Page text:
A lot of things factor into how much your property is worth. Things such as the location, square footage, school district and the number of bedrooms and bathrooms.
As a homeowner or investor, your job is to consider both what you can do to improve your home’s value, as well as what you may be doing to decrease the value and desirability of your property.
One of the main things to remember while trying to boost the value of your house is that people have a wide variety of tastes, wants, and desires. These vary greatly both geographically and demographically. A house with the ability to suit the largest group of people will sell and/or rent quickly. The more people who find a house attractive when it hits the market, the better.
Let’s take a look at 12 improvements that many people make to their properties that can actually devalue their house. These improvements can, and very often do, cause an otherwise desirable property to sit on the market far longer than it should and sometimes even lower the final price by thousands.
1. Over the Top and/or Overly
Personalized Lighting Fixtures
Nice lighting can actually help sell or rent houses. However over personalizing anything will immediately cut your market by half or more. If you’re an investor or landlord, save the personalized items for your personal home. If you’re a homeowner looking to sell, it would behoove you to remove all personalized features whenever possible and replace with more “crowd friendly” features. Remember, just because you LOVE it, doesn’t mean that everyone will.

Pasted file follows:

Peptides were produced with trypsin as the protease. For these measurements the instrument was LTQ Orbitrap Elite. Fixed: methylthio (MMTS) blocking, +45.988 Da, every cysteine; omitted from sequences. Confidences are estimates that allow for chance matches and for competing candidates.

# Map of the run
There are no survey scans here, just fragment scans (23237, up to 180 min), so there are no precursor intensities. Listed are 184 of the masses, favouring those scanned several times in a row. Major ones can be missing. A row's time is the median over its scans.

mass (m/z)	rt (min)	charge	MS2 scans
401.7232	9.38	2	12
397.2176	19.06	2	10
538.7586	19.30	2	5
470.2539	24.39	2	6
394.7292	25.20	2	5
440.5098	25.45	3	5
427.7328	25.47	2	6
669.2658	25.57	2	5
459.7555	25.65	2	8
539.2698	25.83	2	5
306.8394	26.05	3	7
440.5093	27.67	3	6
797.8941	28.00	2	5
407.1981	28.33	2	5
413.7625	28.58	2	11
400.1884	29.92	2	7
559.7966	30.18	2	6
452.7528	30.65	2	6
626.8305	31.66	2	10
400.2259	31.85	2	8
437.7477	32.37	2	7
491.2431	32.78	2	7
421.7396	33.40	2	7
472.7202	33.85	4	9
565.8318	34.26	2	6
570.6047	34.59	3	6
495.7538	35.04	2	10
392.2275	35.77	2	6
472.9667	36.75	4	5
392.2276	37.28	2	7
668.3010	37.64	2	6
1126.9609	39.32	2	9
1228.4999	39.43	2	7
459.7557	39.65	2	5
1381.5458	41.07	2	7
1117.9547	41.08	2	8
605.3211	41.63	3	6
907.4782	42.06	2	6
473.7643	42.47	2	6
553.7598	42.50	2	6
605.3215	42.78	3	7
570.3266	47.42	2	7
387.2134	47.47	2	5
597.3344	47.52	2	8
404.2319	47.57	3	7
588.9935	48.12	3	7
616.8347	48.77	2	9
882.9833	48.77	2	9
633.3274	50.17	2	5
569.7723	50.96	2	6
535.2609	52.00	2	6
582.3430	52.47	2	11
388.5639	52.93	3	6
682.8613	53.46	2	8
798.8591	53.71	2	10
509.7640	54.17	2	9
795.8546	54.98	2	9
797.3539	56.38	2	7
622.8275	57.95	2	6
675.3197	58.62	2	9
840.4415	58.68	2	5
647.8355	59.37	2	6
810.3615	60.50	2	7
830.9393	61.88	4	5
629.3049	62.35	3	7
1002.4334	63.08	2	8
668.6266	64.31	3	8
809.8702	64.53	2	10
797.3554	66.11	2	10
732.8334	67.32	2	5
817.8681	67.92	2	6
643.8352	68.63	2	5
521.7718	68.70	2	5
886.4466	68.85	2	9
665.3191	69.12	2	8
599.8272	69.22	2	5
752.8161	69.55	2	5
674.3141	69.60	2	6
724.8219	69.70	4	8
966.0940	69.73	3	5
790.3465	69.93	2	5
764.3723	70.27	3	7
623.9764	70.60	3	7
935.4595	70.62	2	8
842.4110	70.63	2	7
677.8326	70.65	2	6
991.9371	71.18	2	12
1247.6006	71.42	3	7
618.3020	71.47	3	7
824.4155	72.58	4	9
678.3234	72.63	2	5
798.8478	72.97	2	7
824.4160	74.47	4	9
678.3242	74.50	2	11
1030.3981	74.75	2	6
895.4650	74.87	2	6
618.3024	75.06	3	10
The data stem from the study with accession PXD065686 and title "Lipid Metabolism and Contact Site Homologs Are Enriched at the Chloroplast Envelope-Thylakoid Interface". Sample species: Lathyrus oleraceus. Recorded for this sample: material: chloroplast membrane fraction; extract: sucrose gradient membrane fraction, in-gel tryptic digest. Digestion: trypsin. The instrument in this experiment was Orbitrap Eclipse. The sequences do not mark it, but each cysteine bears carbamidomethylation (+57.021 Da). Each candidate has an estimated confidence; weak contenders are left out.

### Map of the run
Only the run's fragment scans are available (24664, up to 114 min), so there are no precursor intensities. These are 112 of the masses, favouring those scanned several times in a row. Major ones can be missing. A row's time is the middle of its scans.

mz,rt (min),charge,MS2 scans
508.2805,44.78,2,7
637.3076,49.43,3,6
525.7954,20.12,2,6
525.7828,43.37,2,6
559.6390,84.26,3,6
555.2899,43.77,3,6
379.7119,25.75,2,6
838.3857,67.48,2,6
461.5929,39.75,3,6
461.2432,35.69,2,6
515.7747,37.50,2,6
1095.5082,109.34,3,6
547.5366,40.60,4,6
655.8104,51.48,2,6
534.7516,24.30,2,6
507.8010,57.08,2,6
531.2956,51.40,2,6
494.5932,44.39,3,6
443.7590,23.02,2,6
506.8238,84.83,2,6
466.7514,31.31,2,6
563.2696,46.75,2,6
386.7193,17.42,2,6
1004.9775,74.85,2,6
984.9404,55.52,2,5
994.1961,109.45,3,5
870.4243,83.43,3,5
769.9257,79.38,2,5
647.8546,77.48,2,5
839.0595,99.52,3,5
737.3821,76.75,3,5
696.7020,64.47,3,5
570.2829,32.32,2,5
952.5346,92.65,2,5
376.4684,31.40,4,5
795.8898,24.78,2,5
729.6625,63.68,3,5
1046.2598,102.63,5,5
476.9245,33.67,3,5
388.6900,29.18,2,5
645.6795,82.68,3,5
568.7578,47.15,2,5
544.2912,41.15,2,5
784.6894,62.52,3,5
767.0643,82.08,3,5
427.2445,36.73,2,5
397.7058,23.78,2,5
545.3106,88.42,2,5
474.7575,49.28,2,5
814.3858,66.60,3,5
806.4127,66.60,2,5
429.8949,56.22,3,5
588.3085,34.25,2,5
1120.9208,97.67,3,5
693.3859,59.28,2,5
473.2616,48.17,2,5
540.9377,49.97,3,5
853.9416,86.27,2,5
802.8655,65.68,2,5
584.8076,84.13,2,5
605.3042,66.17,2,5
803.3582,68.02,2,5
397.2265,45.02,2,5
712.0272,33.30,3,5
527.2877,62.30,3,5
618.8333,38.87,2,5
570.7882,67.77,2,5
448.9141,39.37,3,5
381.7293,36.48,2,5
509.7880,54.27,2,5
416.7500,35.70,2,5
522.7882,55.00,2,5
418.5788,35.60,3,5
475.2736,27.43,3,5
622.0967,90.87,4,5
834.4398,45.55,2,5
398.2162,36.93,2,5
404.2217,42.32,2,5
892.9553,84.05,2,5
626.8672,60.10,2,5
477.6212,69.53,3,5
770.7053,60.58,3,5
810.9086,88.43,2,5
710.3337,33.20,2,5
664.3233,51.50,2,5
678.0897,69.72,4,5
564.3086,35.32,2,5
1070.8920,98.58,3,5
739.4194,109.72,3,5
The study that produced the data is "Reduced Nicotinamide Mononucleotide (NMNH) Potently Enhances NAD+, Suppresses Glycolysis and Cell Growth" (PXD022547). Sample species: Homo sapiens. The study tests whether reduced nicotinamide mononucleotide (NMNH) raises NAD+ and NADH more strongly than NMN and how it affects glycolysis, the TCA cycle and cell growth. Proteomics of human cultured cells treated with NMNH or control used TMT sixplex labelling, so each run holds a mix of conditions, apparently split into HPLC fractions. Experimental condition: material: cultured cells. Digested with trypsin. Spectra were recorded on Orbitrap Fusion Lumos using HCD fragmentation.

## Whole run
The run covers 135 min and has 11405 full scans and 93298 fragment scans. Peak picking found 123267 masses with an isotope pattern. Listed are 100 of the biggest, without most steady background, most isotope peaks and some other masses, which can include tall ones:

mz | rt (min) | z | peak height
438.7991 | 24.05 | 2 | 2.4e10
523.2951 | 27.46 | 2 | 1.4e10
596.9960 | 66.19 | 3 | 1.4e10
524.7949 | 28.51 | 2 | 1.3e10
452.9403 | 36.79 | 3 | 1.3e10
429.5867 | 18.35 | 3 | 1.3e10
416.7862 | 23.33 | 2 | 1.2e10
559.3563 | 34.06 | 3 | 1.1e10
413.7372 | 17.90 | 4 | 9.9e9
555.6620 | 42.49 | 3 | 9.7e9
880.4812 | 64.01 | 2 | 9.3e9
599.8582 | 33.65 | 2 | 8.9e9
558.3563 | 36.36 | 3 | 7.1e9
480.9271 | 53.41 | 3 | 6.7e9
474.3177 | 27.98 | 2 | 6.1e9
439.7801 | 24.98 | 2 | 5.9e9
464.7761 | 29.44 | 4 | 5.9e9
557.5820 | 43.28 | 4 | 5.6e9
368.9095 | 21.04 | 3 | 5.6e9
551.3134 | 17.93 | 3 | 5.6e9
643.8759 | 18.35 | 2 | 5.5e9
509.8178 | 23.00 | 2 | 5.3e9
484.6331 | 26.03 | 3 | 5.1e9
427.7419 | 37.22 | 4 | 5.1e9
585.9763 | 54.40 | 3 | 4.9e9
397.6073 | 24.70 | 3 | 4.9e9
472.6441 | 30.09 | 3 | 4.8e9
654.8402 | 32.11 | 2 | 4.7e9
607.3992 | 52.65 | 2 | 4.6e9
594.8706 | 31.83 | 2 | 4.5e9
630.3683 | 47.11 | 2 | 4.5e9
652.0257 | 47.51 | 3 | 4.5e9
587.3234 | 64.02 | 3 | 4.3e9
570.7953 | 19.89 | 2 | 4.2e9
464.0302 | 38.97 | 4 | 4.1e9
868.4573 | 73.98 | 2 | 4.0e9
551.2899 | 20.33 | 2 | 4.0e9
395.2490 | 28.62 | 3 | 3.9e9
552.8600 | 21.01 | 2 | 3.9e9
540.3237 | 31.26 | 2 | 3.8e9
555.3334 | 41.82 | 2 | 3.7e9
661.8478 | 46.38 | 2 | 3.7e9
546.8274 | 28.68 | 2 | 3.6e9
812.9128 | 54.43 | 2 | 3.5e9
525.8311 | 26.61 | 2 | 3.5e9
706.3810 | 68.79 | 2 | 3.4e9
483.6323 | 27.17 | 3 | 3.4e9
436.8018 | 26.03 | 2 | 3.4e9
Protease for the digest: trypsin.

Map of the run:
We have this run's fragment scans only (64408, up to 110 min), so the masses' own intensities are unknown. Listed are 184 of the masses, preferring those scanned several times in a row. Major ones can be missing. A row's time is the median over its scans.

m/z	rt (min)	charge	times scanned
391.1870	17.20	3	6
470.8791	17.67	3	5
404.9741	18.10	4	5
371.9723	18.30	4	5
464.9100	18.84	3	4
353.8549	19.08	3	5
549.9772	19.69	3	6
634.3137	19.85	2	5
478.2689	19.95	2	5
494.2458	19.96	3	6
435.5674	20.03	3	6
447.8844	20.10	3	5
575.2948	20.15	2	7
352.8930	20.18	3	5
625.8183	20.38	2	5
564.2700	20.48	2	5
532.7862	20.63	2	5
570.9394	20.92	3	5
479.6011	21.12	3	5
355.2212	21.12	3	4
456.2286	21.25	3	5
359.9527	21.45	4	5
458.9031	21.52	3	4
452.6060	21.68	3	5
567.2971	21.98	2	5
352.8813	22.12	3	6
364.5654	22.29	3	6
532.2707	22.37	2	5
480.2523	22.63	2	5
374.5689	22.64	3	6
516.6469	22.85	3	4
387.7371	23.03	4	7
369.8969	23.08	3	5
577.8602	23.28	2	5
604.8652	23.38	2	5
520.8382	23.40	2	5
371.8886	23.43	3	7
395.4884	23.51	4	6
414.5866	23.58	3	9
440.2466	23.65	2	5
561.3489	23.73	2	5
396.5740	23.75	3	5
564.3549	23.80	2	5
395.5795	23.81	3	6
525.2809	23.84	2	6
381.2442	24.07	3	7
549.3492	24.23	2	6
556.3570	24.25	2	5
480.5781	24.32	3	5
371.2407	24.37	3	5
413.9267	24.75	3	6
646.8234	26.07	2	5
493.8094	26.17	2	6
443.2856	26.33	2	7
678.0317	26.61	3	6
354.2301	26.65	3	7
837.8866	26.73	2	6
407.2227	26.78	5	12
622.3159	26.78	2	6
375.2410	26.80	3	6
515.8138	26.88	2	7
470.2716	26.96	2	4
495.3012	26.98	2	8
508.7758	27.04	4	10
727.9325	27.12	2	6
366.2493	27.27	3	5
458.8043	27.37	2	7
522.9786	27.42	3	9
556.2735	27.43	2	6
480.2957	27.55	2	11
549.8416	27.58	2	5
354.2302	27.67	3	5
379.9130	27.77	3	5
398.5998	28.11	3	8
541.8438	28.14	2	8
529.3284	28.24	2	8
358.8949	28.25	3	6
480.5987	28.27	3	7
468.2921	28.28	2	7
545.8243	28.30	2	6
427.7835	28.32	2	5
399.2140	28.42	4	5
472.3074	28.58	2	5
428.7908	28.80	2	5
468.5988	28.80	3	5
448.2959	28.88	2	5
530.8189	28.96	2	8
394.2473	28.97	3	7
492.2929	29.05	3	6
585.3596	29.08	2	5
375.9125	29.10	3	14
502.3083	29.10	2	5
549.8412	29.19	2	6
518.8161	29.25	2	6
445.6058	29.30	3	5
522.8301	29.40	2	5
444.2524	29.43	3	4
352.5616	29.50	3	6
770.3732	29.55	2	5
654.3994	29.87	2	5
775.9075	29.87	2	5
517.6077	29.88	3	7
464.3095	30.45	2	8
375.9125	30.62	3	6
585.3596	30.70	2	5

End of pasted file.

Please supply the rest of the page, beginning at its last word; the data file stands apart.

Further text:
2. Over the Top and/or Overly Personalized Tile
Just like lighting fixtures, it’s best to remember that taste vary and what you think is stunning beyond belief, someone else might find garish beyond belief. It should also be noted that while light fixtures are relatively easy and inexpensive to have removed, tiles are not. Potential buyers will remember that when it comes time to make an offer.
3. Too Much Wallpaper or too Taste Specific Wallpaper
Wallpaper is making a strong comeback. I personally think it’s great. I love the way wallpaper allows me to add textures, colors, and design to my walls and sometimes even ceilings. However, not everyone loves wallpaper and no one loves to remove it, potentially repair wall damage and then paint. As a side note, border wallpaper makes a room feel smaller and shorter than it really is, so I don’t suggest ever using it anywhere. People walk into a wallpapered room and the first thing they think is, “how much money and time is it going to cost to get this off the walls?” and “I wonder what’s behind that wallpaper? Did they put it up to hide issues with the sheetrock and if so, what’s that going to cost me?”
4. Textured walls and Ceilings